© 2024
Play Live Radio
Next Up:
0:00 0:00
Available On Air Stations

Meehan In State Of The University Address Criticizes Immigration Restrictions

UMass President Marty Meehan speaking from a podium
University of Massachusetts

  University of Massachusetts President Marty Meehan delivered an inaugural state of the university address Monday evening highlighting the public university’s importance to the state’s economy and pledging support for its international scholars. 

  Hours after President Trump issued a new executive order restricting travel to the United States from certain countries, Meehan used part of his speech to blast federal immigration restrictions.

"Closing our minds and our borders does nothing to make us stronger or safer. Creating fear and anxiety does nothing to achieve those goals," said Meehan.

  He urged leaders at all public universities to voice support for their international faculty and students.

  "Public research universities, especially those important to their states as UMass, must not stand idly by while federal policies undermine our mission so directly.  We must stand up and we must speak out," said Meehan.

  Two UMass Dartmouth professors, both from Iran and both permanent residents of the United States, got caught up in the travel ban that resulted from President Trump’s January 27 executive order.  They were detained at Logan Airport in Boston after returning home from an engineering conference in France.  The professors became plaintiffs in a federal lawsuit that led to a restraining order against the first travel ban.

Meehan, a former Democratic congressman, said the immigration ban would greatly harm the university because to maintain its status as a top research university it must attract faculty and students from around the world.

" Our international scholars help us solve global problems and that work results in intercultural understanding makes us stronger and safer, " said Meehan.

The speech was delivered before an audience of about 300 people at the UMass Club in downtown Boston. Many university officials and elected leaders were present including Gov. Charlie Baker, Lt. Gov. Karyn Polito, Senate President Stan Rosenberg, and House Speaker Robert DeLeo.  The address was also streamed live.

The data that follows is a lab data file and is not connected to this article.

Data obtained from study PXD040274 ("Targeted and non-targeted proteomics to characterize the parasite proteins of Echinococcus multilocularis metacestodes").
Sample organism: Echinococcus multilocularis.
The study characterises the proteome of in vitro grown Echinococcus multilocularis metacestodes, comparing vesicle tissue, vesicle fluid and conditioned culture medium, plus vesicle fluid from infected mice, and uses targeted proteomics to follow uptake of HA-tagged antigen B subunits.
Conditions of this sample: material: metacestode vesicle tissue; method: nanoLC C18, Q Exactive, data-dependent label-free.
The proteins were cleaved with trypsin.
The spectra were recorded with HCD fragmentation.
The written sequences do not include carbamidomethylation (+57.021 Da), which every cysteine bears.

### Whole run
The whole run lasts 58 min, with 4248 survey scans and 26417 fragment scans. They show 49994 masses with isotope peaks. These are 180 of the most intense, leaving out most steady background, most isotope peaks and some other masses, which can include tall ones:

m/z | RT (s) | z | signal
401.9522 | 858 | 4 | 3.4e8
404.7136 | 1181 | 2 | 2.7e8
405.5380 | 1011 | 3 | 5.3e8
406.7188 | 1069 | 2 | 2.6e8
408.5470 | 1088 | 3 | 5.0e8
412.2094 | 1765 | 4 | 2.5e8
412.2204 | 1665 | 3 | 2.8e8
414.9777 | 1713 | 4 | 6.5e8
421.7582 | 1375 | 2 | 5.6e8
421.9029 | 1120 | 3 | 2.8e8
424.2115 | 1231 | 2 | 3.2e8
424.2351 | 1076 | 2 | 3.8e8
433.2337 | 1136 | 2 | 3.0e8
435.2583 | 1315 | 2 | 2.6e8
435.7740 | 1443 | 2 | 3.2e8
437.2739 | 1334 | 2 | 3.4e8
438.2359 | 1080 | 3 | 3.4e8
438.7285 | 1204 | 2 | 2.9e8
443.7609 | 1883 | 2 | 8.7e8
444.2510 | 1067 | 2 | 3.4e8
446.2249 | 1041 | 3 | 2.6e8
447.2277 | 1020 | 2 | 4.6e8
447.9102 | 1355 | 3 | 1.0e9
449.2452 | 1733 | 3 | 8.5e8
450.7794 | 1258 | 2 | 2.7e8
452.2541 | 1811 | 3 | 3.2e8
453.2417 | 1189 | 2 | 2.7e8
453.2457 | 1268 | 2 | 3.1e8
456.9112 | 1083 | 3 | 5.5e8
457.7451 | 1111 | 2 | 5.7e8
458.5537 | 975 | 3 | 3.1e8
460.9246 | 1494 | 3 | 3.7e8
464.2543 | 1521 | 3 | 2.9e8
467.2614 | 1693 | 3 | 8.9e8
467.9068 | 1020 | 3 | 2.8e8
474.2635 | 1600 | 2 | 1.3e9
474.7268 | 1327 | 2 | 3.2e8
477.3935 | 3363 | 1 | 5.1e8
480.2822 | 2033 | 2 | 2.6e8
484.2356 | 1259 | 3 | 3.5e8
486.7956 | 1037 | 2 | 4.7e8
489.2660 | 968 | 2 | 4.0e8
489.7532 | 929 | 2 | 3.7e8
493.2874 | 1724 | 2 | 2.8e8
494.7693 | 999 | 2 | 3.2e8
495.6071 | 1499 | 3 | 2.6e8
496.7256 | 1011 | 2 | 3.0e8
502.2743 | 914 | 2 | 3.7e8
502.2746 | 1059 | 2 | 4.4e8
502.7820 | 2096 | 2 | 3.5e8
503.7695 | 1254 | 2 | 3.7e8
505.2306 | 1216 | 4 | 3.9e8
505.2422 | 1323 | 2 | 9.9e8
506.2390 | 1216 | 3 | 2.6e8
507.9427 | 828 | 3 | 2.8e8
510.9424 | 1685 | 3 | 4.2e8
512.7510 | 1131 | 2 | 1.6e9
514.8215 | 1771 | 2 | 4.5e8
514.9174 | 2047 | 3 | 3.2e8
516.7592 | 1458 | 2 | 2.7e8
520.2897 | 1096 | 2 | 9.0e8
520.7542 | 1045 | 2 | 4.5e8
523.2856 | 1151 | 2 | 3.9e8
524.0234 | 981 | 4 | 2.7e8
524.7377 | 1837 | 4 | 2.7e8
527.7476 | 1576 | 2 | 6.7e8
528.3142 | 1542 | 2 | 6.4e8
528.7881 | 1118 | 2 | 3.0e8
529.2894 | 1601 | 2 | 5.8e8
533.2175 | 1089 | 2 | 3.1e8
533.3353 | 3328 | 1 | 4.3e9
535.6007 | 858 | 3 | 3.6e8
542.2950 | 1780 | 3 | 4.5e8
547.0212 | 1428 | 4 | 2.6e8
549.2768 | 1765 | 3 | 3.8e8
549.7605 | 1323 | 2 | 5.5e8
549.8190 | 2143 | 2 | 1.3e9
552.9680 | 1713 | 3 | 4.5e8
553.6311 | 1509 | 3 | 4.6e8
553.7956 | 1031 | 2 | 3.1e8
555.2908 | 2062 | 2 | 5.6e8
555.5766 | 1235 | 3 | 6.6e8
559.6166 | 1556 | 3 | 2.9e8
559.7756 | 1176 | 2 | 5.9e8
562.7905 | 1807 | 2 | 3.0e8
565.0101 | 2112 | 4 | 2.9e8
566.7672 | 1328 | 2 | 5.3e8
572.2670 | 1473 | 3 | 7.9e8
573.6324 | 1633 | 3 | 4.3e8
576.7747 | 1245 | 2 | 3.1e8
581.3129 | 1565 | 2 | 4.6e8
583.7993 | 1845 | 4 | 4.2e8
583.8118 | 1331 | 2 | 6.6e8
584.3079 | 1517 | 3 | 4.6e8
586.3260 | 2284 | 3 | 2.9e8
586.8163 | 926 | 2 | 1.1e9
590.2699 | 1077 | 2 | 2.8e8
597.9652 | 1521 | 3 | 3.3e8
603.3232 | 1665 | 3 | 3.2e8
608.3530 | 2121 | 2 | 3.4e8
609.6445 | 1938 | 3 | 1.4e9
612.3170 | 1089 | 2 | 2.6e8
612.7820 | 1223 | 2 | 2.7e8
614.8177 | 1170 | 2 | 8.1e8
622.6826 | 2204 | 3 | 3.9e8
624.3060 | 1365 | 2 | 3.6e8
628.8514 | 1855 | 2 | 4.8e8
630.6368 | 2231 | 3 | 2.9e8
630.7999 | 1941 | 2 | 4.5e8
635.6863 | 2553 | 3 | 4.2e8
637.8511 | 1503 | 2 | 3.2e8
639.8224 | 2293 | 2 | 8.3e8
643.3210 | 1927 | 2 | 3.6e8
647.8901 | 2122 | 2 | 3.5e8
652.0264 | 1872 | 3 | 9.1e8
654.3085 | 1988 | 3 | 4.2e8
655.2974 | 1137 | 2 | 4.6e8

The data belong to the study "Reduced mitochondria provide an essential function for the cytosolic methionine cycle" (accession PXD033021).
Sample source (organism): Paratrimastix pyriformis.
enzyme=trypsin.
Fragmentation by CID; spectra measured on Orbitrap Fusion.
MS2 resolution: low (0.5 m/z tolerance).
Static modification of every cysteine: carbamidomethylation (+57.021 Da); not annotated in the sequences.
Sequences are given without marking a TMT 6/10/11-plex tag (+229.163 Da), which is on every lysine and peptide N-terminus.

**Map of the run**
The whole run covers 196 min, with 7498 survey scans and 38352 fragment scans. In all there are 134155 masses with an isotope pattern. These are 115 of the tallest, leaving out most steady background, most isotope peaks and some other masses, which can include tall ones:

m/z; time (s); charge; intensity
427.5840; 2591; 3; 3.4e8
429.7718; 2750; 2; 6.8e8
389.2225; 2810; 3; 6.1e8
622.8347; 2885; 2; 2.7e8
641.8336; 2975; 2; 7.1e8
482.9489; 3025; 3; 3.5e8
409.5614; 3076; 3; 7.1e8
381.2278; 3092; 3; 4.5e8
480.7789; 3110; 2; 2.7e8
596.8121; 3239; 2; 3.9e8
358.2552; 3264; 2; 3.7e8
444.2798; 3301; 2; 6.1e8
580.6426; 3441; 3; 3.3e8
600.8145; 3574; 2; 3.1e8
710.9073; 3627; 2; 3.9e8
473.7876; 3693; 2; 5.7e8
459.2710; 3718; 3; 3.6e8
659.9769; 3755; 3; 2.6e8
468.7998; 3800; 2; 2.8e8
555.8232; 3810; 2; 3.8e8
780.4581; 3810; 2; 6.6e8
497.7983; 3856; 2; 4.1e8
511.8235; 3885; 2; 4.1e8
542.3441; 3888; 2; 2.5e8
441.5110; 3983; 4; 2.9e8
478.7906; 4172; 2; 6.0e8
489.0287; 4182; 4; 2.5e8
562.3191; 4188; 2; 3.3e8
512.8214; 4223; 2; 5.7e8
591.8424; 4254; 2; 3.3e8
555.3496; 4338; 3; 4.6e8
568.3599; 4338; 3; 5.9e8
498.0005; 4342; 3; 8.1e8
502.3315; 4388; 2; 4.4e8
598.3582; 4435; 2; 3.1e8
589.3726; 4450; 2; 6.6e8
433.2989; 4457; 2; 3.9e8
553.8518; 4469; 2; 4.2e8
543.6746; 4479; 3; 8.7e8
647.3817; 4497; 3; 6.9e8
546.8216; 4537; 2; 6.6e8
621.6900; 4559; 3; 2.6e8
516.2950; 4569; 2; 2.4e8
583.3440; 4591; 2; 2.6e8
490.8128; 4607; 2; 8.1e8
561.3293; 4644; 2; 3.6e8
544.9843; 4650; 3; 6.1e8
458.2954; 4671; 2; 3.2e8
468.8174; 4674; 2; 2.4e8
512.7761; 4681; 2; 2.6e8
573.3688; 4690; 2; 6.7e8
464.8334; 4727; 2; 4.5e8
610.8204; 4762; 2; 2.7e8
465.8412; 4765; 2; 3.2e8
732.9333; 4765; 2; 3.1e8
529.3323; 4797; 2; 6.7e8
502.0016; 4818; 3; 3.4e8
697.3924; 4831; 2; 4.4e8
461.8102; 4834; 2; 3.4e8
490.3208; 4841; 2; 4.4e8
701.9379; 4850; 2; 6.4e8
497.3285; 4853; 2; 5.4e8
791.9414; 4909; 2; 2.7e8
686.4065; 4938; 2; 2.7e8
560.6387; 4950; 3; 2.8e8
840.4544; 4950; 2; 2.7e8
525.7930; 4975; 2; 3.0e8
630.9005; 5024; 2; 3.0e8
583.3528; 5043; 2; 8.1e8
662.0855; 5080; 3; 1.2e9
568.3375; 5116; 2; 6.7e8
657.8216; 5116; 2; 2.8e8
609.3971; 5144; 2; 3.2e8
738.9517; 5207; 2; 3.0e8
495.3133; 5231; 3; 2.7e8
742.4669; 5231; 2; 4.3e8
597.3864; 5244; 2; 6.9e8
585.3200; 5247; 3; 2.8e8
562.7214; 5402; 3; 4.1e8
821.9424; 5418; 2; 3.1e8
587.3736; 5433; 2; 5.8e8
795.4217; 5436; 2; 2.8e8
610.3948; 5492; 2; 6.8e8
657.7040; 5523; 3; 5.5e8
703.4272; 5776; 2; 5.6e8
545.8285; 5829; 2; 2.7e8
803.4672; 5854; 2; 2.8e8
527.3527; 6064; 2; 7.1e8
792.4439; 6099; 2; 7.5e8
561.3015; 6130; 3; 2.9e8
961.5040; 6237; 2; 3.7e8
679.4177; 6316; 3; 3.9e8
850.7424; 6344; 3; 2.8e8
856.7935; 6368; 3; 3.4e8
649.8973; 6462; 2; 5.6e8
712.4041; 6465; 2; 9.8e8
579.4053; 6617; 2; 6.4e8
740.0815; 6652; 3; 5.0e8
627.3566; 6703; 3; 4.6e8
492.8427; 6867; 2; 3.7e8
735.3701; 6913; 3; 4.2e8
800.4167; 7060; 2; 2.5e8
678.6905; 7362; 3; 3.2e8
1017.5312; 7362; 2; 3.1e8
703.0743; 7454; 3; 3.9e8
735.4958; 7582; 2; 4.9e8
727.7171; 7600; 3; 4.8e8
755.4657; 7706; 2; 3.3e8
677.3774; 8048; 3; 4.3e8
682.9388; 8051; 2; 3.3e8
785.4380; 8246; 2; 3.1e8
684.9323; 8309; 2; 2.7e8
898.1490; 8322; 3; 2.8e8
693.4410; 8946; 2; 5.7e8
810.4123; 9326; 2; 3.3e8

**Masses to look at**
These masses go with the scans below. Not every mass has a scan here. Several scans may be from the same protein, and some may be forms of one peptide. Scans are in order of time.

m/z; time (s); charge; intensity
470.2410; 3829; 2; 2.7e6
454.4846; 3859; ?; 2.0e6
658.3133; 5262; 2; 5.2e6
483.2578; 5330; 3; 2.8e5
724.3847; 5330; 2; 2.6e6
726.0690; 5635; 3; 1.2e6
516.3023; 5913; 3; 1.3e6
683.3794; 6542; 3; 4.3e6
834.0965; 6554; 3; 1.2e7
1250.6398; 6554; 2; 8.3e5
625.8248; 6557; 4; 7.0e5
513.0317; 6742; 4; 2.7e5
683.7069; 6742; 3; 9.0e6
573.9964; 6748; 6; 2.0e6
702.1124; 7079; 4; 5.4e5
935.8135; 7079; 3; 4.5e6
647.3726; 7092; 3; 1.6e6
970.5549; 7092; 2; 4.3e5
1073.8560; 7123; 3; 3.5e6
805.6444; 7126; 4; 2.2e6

Much of Meehan’s 23-minute address was used to tout the five-campus system’s far-reaching impact on the state’s economy.  He said the university generates an estimated $6.2 billion in annual economic activity as the second-largest employer in the state. 

He said UMass is a workforce pipeline with 70 percent of the 17,000 students who graduate each year remaining in the state.

" This university is the institution that will chart the future of this state," he said adding, " Our mission is clear and our committment is unwavering."

Meehan’s address came as Beacon Hill will soon take up the annual state budget debate over how much taxpayer money to give to the university, where student fees and tuition have increased in recent years.

The budget proposed by Gov. Baker would give UMass $516 million, about $40 million less than the university asked for.

Despite an increase in scholarship funding, the introduction of more three-year degree programs, and the acceptance of more transfers from two-year schools, it is nearly impossible for students to graduate from UMass without taking on some debt, Meehan conceded.

He said the university was developing an online course on financial literacy for students.

" This will be available to all UMass students, to all state university students, to all community college students, and to all Massachusetts high school students and their families. And it will be free, free to all, " said Meehan.

To encourage more UMass alumni to give to their alma mater, Meehan, a graduate of UMass Lowell, said he closed out his congressional campaign account last year and turned it into a $4.2 million scholarship fund. 

The record-setting tenure of Springfield Mayor Domenic Sarno. The 2011 tornado and its recovery that remade the largest city in Western Massachusetts. The fallout from the deadly COVID outbreak at the Holyoke Soldiers Home. Those are just a few of the thousands and thousands of stories WAMC’s Pioneer Valley Bureau Chief Paul Tuthill has covered for WAMC in his nearly 17 years with the station.
Related Content